21. 21. Agency Regulations… (Cont.) • Executive orders are issued to interpret, implement, or administer laws. • On the federal level, executive orders are issued by the president or by another executive branch official under the president's direction. • Executive orders range from commands for detailed changes in federal administrative agency procedures to commands for military action. • To have the force of law, a federal executive order must be published in the Federal Register, the official government publication of executive orders and federal administrative agency regulations. • On the state level, governors have similar authority to make laws concerning state administrative agencies and state military personnel.4/12/2014 21
  22. 22. Local Laws • Local government areas or Counties, cities, and towns also have the authority to make laws. • Local laws are issued by elected lawmakers and local administrative agencies. • Local laws cannot conflict with state or federal laws. • Decisions by local courts generally operate as law insofar as they apply to the participants in the case. • To a lesser extent, local court decisions may have a prospective effect. • That is, a local court decision can operate as precedent, but only in cases brought within the same jurisdiction. • For example, a decision by a court in Jimma woreda may affect future court cases in Jimma woreda, but it has no bearing on the law in any other woreda. • Local laws can be found in local courthouses, in local libraries, and in state government libraries. 4/12/2014 22
  23. 23. Intellectual Property • Intellectual property (IP) could be defined as any work of authorship, invention, discovery, or other original creation that may be protected by copyright, patent, trademark, or other category of law. • However, not all intellectual property law are handled in the same way. • Scholarly works are handled differently from inventions, discoveries and ideas because the concerns about protecting them are different. • IP is divided into two categories: Industrial property, which includes inventions (patents), trademarks, industrial designs, and geographic indications of source;4/12/2014 23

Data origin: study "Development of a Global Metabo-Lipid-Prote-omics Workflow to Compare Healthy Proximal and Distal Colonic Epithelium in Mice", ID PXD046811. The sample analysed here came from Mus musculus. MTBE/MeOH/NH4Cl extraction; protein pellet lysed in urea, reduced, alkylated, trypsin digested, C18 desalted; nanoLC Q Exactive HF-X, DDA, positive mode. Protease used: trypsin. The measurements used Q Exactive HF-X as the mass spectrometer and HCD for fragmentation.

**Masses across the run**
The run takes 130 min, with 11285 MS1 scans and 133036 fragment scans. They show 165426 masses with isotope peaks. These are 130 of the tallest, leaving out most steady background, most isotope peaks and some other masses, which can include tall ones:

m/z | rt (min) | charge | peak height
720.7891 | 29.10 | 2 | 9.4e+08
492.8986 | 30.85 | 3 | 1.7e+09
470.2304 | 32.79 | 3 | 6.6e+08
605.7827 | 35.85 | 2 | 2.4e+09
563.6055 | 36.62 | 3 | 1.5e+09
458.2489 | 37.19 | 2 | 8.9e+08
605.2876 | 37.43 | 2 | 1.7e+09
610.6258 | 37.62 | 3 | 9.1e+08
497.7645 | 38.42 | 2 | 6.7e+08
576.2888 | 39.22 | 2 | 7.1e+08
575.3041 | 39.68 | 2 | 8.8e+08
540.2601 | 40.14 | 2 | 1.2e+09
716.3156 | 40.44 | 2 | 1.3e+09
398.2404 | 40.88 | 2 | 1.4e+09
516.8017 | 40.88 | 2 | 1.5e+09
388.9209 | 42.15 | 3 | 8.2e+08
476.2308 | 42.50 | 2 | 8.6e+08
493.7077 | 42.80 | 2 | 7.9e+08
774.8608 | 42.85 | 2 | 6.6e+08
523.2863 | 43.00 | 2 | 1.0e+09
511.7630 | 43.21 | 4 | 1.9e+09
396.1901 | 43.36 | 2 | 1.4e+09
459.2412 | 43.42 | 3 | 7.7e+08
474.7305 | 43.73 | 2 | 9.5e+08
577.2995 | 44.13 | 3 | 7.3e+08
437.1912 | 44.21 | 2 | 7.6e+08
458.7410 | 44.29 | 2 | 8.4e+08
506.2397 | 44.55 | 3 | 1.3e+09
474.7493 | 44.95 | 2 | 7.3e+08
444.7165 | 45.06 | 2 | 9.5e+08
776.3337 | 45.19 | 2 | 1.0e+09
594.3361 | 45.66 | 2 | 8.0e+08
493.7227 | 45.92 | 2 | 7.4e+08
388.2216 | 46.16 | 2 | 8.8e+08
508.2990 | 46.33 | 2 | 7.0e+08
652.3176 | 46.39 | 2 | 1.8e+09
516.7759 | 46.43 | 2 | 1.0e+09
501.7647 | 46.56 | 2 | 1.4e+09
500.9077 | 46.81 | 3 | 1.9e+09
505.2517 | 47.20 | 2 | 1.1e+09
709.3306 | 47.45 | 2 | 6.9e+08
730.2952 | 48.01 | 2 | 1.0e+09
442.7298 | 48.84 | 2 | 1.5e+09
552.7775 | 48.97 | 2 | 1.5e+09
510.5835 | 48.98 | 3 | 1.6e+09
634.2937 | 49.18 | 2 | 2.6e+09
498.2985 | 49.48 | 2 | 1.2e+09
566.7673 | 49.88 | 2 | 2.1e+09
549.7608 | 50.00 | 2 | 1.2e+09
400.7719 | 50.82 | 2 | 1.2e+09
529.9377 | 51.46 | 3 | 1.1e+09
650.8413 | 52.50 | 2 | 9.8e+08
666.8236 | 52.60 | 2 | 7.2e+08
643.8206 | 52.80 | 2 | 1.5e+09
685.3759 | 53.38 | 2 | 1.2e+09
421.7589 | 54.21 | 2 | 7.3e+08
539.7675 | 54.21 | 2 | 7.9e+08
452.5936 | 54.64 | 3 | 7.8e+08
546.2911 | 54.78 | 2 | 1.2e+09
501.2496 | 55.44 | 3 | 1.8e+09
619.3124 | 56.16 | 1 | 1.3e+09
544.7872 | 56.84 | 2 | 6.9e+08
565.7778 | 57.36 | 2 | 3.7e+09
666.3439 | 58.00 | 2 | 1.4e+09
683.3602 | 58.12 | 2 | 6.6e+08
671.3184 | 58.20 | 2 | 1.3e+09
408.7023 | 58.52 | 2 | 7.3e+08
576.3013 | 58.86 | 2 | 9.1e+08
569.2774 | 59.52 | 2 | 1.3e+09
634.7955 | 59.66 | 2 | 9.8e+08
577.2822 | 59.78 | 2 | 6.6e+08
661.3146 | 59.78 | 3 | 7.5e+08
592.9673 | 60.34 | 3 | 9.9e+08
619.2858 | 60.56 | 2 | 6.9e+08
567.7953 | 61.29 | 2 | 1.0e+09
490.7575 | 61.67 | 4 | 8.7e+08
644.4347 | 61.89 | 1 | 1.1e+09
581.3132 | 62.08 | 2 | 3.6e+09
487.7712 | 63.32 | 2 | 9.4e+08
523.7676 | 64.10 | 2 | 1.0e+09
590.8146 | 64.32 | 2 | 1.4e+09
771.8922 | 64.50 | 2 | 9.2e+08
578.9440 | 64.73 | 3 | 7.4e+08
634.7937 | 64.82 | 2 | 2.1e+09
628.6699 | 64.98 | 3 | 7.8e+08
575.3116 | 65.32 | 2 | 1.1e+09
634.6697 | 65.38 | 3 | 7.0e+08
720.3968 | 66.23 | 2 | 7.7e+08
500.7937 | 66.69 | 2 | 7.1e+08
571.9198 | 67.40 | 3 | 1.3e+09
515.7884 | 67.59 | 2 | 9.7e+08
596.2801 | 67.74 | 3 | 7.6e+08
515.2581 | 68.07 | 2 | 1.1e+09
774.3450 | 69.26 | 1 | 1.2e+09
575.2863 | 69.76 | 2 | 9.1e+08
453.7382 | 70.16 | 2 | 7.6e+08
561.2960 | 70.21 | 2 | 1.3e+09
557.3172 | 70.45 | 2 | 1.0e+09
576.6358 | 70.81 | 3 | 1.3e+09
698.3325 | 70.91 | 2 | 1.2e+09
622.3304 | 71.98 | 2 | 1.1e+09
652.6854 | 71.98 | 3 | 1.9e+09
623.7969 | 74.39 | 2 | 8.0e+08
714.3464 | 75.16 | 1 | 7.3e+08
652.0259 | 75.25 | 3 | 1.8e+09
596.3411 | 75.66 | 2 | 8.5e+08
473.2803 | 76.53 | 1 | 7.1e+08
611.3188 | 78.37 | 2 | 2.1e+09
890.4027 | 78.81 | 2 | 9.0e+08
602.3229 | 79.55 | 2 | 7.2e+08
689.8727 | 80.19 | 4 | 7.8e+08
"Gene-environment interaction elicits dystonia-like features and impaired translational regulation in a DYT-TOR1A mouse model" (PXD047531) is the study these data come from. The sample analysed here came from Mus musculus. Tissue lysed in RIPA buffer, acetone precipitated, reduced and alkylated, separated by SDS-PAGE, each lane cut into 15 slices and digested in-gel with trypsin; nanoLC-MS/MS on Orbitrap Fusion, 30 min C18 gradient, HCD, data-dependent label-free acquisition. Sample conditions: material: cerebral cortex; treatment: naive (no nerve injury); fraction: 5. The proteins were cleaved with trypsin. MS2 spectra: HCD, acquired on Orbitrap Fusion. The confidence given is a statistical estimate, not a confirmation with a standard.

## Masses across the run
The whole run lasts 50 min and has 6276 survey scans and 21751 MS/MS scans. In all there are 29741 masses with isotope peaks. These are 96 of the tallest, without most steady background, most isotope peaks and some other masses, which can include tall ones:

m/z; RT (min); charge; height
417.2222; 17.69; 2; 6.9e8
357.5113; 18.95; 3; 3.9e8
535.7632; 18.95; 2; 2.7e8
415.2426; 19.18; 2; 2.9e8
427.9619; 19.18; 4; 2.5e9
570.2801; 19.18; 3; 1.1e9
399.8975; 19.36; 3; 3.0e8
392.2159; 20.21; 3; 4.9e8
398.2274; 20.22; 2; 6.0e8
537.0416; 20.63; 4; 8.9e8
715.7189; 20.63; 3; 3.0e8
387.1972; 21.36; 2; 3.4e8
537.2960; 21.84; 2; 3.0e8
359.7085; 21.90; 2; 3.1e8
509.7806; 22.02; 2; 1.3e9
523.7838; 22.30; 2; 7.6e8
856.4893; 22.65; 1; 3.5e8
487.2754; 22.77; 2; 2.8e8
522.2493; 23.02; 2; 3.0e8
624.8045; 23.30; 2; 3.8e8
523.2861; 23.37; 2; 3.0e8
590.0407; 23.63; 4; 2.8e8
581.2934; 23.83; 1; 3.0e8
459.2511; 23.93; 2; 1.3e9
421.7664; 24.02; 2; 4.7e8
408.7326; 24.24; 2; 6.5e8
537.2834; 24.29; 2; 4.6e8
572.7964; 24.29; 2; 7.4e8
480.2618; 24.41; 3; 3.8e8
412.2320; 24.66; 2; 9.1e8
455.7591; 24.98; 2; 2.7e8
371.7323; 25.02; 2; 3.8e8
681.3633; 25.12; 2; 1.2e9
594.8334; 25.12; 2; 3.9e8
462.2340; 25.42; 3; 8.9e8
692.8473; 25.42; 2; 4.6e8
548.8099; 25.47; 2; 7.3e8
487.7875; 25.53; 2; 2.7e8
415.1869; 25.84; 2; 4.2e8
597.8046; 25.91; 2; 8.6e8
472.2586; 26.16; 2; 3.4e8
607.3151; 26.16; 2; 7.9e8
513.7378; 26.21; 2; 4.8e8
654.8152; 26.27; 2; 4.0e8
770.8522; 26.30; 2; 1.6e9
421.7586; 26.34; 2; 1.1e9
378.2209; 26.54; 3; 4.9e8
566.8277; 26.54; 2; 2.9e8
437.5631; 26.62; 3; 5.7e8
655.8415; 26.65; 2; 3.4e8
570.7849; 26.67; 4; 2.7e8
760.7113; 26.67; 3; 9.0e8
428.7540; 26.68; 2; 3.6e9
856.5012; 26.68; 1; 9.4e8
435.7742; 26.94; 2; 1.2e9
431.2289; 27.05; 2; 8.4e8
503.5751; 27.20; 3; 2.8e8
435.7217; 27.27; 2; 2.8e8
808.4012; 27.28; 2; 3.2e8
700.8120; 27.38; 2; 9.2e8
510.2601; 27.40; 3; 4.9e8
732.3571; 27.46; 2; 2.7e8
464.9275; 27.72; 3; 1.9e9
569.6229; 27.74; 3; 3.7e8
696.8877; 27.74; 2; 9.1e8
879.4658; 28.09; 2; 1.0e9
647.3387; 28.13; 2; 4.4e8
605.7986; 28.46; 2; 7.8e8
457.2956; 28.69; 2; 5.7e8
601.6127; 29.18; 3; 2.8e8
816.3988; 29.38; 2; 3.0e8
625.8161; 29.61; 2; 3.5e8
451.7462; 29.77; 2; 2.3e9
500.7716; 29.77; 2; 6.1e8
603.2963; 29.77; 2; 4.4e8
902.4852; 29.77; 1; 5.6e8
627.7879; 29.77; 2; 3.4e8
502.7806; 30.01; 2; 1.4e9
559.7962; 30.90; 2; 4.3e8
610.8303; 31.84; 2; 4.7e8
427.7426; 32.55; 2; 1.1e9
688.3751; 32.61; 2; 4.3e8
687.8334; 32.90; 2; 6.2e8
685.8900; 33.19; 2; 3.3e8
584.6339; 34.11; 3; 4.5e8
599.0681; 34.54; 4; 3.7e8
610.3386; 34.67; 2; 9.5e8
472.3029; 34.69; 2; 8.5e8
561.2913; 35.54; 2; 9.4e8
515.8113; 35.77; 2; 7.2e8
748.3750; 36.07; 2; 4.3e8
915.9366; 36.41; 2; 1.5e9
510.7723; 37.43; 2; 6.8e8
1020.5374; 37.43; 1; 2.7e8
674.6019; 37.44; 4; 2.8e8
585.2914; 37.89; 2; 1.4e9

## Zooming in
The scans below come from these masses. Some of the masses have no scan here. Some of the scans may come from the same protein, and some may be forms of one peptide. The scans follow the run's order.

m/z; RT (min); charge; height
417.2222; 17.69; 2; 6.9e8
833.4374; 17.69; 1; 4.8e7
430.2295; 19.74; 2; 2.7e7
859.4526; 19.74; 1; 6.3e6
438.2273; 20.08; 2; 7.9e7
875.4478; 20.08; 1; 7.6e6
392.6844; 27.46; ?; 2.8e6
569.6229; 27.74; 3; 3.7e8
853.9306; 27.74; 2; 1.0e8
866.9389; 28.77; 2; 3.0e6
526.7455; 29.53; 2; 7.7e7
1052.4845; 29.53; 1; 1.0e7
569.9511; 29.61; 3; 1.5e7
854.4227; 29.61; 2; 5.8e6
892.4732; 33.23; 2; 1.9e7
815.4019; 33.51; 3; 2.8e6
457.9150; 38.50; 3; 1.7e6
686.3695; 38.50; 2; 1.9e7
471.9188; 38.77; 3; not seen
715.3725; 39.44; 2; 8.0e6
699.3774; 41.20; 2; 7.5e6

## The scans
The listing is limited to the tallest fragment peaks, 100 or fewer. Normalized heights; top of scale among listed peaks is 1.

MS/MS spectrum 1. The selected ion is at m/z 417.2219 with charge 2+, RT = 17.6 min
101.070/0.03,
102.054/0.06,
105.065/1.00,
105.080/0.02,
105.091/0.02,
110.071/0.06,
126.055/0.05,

24. 24. Intellectual Property (Cont.) • and Copyright, which includes literary and artistic works such as novels, poems and plays, films, musical works, artistic works such as drawings, paintings, photographs and sculptures, and architectural designs. • Rights related to copyright include those of performing artists in their performances, producers of phonograms in their recordings, and those of broadcasters in their radio and television programs. • The term intellectual property refers broadly to the creations of the human mind. • Intellectual property rights protect the interests of creators by giving them property rights over their creations.4/12/2014 24
  25. 25. Intellectual Property (Cont.) • The Convention Establishing the World Intellectual Property Organization (1967) gives the following list of subject matter protected by intellectual property rights: • i. literary, artistic and scientific works; • ii. performances of performing artists, phonograms, and broadcasts; • iii. inventions in all fields of human endeavor; • iv. scientific discoveries; • v. industrial designs; • vi. trademarks, service marks, and commercial names and designations;4/12/2014 25